Reading The Voice at WFYI
Southport High School intern
Southport High School English teacher Mary Jungemann went to a wine and cheese gathering for retired educators a year ago at Teachers’ Treasures, the free store for teachers, in Downtown Indianapolis. It was there that she learned of volunteer opportunities at Indiana Reading and Information Services, known as IRIS, at WFYI.
Mandy Bishop, who was running a booth for IRIS during the gathering, told Jungemann that they needed someone to read The Southsider Voice. Jungemann went to the station for an audition and has been volunteering ever since.
“My degree is in journalism but nothing to do with broadcasting,” she said. “So it’s really been kind of fun to do.”
For 30 minutes every Wednesday, Jungemann sits in a recording booth and reads The Voice. In order to determine what stories she will read each week, Jungemann picks out stories that she believes to be important, whether they are about sports or people. IRIS, a free reading service for anyone with a visual, physical or learning disability, has more than 100 volunteers who read from over 150 publications on a monthly basis.
Public service announcements related to food pantry listings, library services, government services and events for the disabled are also read. Listeners can tune in by using a specially-tuned radio from WFYI or by streaming on the web.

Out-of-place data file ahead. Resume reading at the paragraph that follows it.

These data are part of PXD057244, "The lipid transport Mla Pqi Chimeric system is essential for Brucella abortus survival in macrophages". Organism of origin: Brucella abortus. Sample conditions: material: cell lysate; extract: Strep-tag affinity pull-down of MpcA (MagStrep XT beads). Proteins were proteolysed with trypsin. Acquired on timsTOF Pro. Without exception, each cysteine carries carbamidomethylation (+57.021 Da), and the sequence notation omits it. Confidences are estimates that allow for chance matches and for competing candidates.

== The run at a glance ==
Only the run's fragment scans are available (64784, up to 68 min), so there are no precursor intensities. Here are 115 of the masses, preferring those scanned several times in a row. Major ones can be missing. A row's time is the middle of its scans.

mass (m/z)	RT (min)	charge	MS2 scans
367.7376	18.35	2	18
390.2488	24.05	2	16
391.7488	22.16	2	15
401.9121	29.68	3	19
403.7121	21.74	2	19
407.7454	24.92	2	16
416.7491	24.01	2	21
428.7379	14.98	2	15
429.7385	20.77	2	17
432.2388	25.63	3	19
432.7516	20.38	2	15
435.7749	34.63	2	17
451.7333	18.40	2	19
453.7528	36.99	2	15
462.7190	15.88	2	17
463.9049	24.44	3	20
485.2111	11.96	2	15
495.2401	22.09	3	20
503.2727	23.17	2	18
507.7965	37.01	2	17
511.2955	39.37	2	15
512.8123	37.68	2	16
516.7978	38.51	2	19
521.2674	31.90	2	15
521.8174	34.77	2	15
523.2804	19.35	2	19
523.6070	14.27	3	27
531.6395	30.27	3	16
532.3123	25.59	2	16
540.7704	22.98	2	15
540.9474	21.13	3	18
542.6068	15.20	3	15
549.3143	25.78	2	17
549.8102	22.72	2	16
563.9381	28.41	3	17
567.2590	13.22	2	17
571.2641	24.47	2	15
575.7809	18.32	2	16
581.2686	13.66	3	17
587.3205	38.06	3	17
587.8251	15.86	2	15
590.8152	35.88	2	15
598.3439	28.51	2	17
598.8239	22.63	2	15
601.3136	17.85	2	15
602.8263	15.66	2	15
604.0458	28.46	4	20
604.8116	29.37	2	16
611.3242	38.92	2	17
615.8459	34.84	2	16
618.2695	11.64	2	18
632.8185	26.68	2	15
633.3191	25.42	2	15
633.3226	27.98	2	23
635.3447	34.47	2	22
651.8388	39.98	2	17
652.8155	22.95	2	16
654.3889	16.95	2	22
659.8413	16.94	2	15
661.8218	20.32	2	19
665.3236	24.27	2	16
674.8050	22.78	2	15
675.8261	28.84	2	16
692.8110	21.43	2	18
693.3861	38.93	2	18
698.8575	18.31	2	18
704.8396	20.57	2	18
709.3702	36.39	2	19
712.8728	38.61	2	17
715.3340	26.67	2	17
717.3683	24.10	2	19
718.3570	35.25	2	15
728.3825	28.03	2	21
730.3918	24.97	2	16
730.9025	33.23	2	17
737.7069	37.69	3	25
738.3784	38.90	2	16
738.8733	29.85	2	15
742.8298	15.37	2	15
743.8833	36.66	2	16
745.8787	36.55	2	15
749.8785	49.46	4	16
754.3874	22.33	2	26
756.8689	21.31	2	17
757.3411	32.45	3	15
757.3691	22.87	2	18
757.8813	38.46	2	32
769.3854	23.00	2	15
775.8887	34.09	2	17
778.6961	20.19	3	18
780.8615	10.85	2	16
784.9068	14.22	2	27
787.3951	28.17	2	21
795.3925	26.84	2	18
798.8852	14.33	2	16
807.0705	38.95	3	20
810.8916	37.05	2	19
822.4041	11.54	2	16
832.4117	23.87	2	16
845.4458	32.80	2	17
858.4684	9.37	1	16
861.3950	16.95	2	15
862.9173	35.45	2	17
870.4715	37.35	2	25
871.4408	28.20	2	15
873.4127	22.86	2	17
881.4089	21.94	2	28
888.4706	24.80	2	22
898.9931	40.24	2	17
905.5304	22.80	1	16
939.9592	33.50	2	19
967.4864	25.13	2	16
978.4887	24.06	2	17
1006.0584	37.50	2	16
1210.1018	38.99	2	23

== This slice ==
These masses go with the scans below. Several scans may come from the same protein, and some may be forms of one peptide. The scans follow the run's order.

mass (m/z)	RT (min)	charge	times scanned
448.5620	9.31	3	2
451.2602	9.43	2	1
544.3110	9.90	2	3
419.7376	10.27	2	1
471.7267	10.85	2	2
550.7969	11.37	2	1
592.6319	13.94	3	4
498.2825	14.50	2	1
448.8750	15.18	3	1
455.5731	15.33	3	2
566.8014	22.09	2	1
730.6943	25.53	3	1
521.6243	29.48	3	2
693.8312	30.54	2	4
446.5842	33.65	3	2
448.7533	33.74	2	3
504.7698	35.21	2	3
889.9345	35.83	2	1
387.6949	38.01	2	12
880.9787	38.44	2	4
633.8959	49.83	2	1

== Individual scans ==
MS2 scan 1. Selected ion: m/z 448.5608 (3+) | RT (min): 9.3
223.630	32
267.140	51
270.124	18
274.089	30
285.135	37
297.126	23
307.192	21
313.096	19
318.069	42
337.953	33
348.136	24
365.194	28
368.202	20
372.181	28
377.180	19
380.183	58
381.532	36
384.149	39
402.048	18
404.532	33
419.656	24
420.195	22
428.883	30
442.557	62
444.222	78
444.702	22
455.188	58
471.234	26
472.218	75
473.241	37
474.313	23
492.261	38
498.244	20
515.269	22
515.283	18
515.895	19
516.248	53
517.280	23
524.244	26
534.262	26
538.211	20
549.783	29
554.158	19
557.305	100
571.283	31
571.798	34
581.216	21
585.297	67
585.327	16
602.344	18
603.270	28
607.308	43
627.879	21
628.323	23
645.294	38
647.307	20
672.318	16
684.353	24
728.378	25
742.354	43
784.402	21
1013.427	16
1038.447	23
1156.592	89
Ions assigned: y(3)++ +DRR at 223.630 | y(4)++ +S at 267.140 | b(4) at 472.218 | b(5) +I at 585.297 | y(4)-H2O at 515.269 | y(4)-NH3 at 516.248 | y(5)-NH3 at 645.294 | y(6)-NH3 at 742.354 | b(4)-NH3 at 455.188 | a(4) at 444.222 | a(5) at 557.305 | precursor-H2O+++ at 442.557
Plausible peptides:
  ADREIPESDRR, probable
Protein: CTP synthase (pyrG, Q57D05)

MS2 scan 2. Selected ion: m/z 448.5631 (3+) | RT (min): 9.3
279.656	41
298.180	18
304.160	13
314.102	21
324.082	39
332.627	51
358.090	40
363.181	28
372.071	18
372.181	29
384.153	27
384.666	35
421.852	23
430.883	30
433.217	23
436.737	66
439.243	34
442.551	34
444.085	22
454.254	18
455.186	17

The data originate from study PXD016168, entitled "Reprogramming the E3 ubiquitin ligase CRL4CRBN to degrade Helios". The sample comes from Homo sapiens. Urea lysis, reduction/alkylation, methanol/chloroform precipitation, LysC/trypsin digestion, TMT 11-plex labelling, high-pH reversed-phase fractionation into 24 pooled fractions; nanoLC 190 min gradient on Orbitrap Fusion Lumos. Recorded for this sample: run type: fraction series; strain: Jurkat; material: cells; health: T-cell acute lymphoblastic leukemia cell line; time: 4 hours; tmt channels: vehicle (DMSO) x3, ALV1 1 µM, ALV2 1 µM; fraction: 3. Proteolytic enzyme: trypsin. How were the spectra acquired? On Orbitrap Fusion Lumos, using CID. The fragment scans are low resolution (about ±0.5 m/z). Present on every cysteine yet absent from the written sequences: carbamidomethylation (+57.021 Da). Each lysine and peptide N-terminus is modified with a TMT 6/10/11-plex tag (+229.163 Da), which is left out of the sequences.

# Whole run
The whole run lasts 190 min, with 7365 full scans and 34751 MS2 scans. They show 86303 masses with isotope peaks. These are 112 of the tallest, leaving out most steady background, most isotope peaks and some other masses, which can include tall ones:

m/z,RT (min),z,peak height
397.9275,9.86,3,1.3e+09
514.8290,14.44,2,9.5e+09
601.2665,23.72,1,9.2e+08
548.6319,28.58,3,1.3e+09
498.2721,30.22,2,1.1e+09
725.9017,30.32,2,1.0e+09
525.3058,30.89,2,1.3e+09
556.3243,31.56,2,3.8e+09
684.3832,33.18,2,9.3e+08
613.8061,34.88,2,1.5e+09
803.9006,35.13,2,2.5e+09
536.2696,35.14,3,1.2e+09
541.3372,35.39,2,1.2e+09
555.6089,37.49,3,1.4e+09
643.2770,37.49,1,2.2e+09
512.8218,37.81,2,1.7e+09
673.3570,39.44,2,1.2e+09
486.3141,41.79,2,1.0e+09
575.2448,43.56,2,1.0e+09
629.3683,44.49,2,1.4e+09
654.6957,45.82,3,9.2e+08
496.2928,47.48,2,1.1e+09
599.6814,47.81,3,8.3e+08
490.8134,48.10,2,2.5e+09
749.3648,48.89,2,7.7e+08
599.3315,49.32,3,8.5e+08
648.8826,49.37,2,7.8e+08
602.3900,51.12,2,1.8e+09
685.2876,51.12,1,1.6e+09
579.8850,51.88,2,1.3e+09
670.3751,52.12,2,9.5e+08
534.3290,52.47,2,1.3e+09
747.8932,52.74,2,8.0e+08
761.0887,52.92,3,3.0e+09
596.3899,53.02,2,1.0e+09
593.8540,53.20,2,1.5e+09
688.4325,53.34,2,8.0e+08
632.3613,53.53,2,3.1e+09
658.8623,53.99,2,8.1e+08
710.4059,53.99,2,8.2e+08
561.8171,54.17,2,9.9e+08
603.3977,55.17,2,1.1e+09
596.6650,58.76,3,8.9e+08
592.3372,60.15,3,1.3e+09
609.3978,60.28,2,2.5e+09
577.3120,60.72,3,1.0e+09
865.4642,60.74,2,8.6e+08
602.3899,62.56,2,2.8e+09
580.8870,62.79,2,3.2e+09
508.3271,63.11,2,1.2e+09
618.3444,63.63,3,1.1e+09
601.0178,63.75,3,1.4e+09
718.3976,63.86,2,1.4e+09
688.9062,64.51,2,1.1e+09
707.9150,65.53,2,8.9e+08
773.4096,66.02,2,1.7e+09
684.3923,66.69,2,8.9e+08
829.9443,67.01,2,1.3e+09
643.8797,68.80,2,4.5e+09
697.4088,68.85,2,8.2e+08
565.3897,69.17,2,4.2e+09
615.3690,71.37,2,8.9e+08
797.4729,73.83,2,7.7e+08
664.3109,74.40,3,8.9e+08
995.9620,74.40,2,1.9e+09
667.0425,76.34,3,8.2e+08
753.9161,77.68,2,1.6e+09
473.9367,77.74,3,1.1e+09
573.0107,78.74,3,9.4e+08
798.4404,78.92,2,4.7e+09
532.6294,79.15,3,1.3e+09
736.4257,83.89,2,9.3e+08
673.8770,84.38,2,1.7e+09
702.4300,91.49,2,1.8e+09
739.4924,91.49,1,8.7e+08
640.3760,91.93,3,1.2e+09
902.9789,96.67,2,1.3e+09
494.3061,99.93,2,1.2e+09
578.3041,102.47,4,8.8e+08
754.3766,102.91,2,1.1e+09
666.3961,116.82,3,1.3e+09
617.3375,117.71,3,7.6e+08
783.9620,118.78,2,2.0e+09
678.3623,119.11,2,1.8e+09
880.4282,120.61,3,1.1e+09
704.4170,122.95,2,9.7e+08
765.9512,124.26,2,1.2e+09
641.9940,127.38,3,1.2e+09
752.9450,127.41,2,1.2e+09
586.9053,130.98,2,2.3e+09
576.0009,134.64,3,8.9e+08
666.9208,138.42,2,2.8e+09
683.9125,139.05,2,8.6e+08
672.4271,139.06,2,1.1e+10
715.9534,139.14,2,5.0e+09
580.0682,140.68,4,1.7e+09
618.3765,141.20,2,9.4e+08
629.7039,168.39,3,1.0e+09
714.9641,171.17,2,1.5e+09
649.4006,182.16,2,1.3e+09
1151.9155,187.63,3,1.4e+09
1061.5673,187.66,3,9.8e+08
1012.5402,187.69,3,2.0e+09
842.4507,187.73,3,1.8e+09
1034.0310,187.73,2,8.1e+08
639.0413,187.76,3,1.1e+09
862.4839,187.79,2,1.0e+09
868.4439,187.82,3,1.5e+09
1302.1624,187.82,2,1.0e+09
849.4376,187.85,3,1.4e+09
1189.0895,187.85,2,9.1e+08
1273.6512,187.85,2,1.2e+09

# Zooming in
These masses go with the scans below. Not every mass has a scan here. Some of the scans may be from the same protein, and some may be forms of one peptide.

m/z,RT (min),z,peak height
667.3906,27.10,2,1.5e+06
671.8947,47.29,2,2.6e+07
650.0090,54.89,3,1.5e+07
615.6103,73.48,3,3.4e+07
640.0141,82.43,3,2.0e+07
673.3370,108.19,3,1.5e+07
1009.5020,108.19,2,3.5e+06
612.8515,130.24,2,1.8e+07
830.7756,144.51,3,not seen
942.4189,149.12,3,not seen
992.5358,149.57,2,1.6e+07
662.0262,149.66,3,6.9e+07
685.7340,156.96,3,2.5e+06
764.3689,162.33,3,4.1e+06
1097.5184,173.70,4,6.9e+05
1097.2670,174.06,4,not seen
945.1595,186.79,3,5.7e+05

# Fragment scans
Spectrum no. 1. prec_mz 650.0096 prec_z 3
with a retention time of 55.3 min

Production coordinator Brian Hunter has been with IRIS for the past two years and helps the volunteers by ensuring that they have something to read.
“People donate their time for a good cause,” Hunter said. “We help coordinate that effort.” Jungemann’s goal in retiring was to volunteer more. She also helps out at food pantries and with third-graders at Indianapolis Public Schools.
In volunteering, Jungemann says her time is well spent. “I just love that I get to use any part of my background and make a difference,” she said. “Which I think our goal in life is.”
She knows that people can be nervous about retiring, but she says to go for it and that there are plenty of things to do. She gets to be a grandmother, volunteer and give back to her community. When needed, Jungemann will sub for English teachers, whether its for three weeks or five, because she gets to get back into the classroom.
Her advice to retirees is to find volunteers opportunities and use their time well. “You get paid for doing fun things and being appreciative,” Jungemann said. “It’s not about a paycheck anymore.”